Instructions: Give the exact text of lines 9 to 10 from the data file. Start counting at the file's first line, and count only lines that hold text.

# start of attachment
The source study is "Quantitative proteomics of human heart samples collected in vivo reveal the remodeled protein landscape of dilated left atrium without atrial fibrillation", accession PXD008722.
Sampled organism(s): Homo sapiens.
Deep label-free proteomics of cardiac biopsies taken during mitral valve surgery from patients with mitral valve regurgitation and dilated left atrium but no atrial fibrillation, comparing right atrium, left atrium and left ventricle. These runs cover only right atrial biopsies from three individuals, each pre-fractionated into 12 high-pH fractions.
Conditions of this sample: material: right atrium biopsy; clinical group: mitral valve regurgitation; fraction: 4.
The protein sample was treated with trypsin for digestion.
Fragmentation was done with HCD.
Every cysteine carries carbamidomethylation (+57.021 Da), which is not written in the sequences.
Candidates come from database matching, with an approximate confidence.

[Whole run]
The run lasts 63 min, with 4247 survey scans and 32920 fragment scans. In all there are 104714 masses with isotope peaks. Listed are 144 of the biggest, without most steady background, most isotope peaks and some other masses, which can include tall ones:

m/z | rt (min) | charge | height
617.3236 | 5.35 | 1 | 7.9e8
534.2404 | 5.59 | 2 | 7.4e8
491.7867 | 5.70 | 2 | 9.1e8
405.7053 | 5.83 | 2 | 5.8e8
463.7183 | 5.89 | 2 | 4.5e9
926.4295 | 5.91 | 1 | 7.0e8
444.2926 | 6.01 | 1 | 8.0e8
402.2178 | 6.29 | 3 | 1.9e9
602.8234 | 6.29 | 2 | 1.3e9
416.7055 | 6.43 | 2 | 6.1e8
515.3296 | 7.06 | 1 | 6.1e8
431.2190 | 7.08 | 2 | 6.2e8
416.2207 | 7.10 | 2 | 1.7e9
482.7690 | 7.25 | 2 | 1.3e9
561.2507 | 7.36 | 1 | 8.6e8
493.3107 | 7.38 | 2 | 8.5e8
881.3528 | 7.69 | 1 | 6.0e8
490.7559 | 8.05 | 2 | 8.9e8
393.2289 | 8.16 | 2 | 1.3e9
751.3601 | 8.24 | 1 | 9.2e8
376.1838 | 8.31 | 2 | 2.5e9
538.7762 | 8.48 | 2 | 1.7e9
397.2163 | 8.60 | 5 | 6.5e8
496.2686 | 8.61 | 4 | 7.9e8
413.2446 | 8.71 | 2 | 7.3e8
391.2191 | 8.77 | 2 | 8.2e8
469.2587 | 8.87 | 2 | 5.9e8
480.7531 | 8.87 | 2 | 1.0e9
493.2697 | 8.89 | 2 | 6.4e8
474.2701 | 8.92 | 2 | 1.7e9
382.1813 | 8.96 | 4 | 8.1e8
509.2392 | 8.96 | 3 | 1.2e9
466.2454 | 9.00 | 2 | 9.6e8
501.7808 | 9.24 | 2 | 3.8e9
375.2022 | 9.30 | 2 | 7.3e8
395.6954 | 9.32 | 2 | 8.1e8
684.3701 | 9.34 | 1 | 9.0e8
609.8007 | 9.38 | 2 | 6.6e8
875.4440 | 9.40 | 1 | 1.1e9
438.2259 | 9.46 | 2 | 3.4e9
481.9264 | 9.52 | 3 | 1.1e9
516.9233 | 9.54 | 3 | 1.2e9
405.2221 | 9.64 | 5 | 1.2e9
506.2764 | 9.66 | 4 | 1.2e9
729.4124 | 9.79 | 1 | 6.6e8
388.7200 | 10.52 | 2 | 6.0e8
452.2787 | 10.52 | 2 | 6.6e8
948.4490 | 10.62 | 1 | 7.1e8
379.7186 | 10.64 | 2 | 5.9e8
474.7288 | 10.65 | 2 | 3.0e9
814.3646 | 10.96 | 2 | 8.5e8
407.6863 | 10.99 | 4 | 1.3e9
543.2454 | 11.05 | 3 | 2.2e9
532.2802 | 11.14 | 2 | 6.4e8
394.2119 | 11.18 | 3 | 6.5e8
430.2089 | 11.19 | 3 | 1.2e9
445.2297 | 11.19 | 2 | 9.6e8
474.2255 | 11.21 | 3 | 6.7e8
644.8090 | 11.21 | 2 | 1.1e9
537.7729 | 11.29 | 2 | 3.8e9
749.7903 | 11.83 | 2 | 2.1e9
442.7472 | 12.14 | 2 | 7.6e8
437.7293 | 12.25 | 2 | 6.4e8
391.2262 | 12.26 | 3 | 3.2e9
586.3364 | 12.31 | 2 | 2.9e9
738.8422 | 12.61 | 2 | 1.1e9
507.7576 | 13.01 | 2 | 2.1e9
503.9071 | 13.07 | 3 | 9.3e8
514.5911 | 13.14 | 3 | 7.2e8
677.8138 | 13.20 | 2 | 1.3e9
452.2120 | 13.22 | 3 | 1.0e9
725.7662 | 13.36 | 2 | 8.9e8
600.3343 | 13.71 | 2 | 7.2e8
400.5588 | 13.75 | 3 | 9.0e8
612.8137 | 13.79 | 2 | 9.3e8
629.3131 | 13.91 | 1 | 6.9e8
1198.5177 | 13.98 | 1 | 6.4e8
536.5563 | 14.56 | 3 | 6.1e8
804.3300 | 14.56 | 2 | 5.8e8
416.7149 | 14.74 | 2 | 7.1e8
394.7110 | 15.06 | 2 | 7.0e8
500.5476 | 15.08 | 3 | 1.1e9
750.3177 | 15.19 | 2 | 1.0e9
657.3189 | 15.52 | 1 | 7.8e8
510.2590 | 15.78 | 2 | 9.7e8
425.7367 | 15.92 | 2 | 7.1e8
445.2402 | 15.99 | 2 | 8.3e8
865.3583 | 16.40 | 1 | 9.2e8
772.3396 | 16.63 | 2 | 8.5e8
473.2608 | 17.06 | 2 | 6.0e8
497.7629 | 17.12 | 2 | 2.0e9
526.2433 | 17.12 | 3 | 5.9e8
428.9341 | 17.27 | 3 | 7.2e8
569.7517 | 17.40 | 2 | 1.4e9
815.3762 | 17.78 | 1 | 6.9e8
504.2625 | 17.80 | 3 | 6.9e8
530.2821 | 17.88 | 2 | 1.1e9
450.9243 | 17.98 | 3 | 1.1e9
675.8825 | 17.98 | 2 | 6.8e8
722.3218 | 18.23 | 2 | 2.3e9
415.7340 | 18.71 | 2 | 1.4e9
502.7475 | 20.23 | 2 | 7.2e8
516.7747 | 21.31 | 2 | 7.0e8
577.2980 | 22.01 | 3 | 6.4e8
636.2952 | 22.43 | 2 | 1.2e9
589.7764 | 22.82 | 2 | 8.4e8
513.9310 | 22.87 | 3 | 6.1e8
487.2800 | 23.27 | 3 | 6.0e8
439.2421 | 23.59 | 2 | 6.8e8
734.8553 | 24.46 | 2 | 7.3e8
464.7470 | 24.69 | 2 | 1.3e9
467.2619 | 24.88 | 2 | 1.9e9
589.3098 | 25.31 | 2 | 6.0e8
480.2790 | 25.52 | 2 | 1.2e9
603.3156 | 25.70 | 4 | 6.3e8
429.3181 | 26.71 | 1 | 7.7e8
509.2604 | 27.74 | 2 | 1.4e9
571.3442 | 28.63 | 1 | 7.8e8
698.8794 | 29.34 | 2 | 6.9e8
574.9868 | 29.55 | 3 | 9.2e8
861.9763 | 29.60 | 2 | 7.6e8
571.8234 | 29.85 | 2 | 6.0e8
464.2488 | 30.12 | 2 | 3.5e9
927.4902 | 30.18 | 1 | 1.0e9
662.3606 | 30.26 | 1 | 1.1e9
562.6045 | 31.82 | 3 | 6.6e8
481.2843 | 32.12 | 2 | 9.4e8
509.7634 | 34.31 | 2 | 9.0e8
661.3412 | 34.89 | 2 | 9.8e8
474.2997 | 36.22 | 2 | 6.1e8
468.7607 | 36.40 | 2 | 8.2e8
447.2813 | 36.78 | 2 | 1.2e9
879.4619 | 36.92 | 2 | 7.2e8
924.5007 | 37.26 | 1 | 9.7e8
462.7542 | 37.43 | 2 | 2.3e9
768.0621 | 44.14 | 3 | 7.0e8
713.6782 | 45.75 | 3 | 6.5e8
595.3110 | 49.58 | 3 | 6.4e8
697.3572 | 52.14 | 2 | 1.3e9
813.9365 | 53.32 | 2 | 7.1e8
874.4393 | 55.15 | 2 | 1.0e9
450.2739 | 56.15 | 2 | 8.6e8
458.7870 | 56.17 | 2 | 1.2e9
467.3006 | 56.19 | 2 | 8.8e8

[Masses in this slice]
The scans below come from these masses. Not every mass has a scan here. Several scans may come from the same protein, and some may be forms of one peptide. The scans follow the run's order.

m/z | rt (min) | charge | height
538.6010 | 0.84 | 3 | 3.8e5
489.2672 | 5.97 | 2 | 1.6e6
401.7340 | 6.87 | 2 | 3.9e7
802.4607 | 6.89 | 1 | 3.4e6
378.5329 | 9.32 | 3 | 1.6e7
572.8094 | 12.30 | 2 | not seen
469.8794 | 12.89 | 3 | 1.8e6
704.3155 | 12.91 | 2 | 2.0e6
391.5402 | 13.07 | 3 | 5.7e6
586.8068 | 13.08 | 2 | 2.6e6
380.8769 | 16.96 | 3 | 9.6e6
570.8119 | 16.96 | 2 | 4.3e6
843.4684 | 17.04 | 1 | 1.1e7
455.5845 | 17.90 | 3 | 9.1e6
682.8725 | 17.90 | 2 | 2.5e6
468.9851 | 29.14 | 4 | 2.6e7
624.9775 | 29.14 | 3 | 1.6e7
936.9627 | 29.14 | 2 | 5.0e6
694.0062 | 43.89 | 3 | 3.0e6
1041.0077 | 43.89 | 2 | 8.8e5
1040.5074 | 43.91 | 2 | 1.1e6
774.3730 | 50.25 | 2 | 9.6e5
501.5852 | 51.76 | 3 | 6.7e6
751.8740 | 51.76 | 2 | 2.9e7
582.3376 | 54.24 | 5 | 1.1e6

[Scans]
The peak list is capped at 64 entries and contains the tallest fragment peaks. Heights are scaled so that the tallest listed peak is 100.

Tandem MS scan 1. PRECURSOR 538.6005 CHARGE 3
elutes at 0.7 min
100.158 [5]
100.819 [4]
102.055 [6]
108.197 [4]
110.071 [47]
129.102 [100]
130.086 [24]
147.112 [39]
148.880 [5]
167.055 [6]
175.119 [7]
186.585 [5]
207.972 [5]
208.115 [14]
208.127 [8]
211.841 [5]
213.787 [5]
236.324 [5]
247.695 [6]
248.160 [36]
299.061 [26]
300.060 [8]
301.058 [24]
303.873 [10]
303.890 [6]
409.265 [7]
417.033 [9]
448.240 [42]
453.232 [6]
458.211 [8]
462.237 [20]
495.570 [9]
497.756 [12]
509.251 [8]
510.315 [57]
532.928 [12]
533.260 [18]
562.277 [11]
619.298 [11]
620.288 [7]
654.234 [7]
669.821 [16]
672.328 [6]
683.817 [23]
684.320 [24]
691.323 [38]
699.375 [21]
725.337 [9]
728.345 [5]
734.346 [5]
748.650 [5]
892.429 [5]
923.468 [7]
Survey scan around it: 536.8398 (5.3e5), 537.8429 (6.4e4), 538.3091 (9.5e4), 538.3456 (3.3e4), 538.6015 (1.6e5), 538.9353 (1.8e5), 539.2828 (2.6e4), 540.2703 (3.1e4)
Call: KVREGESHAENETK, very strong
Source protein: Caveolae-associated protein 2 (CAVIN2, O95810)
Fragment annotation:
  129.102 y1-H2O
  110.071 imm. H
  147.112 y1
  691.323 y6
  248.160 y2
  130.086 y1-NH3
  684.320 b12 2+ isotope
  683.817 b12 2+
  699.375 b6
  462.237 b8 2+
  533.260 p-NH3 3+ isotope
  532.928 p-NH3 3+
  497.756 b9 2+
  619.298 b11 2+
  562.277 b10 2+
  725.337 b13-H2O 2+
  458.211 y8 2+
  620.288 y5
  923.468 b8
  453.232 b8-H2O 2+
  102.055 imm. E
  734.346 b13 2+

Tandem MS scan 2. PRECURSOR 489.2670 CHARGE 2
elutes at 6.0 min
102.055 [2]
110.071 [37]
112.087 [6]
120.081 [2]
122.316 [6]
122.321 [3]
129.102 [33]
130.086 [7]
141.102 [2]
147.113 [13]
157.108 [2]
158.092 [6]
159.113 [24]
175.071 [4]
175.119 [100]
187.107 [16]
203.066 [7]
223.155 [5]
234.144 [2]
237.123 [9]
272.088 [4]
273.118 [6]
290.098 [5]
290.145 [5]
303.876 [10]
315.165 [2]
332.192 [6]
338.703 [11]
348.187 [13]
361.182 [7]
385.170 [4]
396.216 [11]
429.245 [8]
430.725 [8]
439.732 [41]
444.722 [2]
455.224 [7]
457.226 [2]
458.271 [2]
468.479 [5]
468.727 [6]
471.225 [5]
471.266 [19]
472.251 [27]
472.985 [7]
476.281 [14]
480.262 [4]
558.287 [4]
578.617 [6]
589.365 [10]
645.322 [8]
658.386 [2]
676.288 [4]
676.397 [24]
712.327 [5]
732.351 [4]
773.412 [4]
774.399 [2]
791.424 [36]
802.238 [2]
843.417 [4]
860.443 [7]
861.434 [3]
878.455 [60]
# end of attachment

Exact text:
[Whole run]
The run lasts 63 min, with 4247 survey scans and 32920 fragment scans. In all there are 104714 masses with isotope peaks. Listed are 144 of the biggest, without most steady background, most isotope peaks and some other masses, which can include tall ones: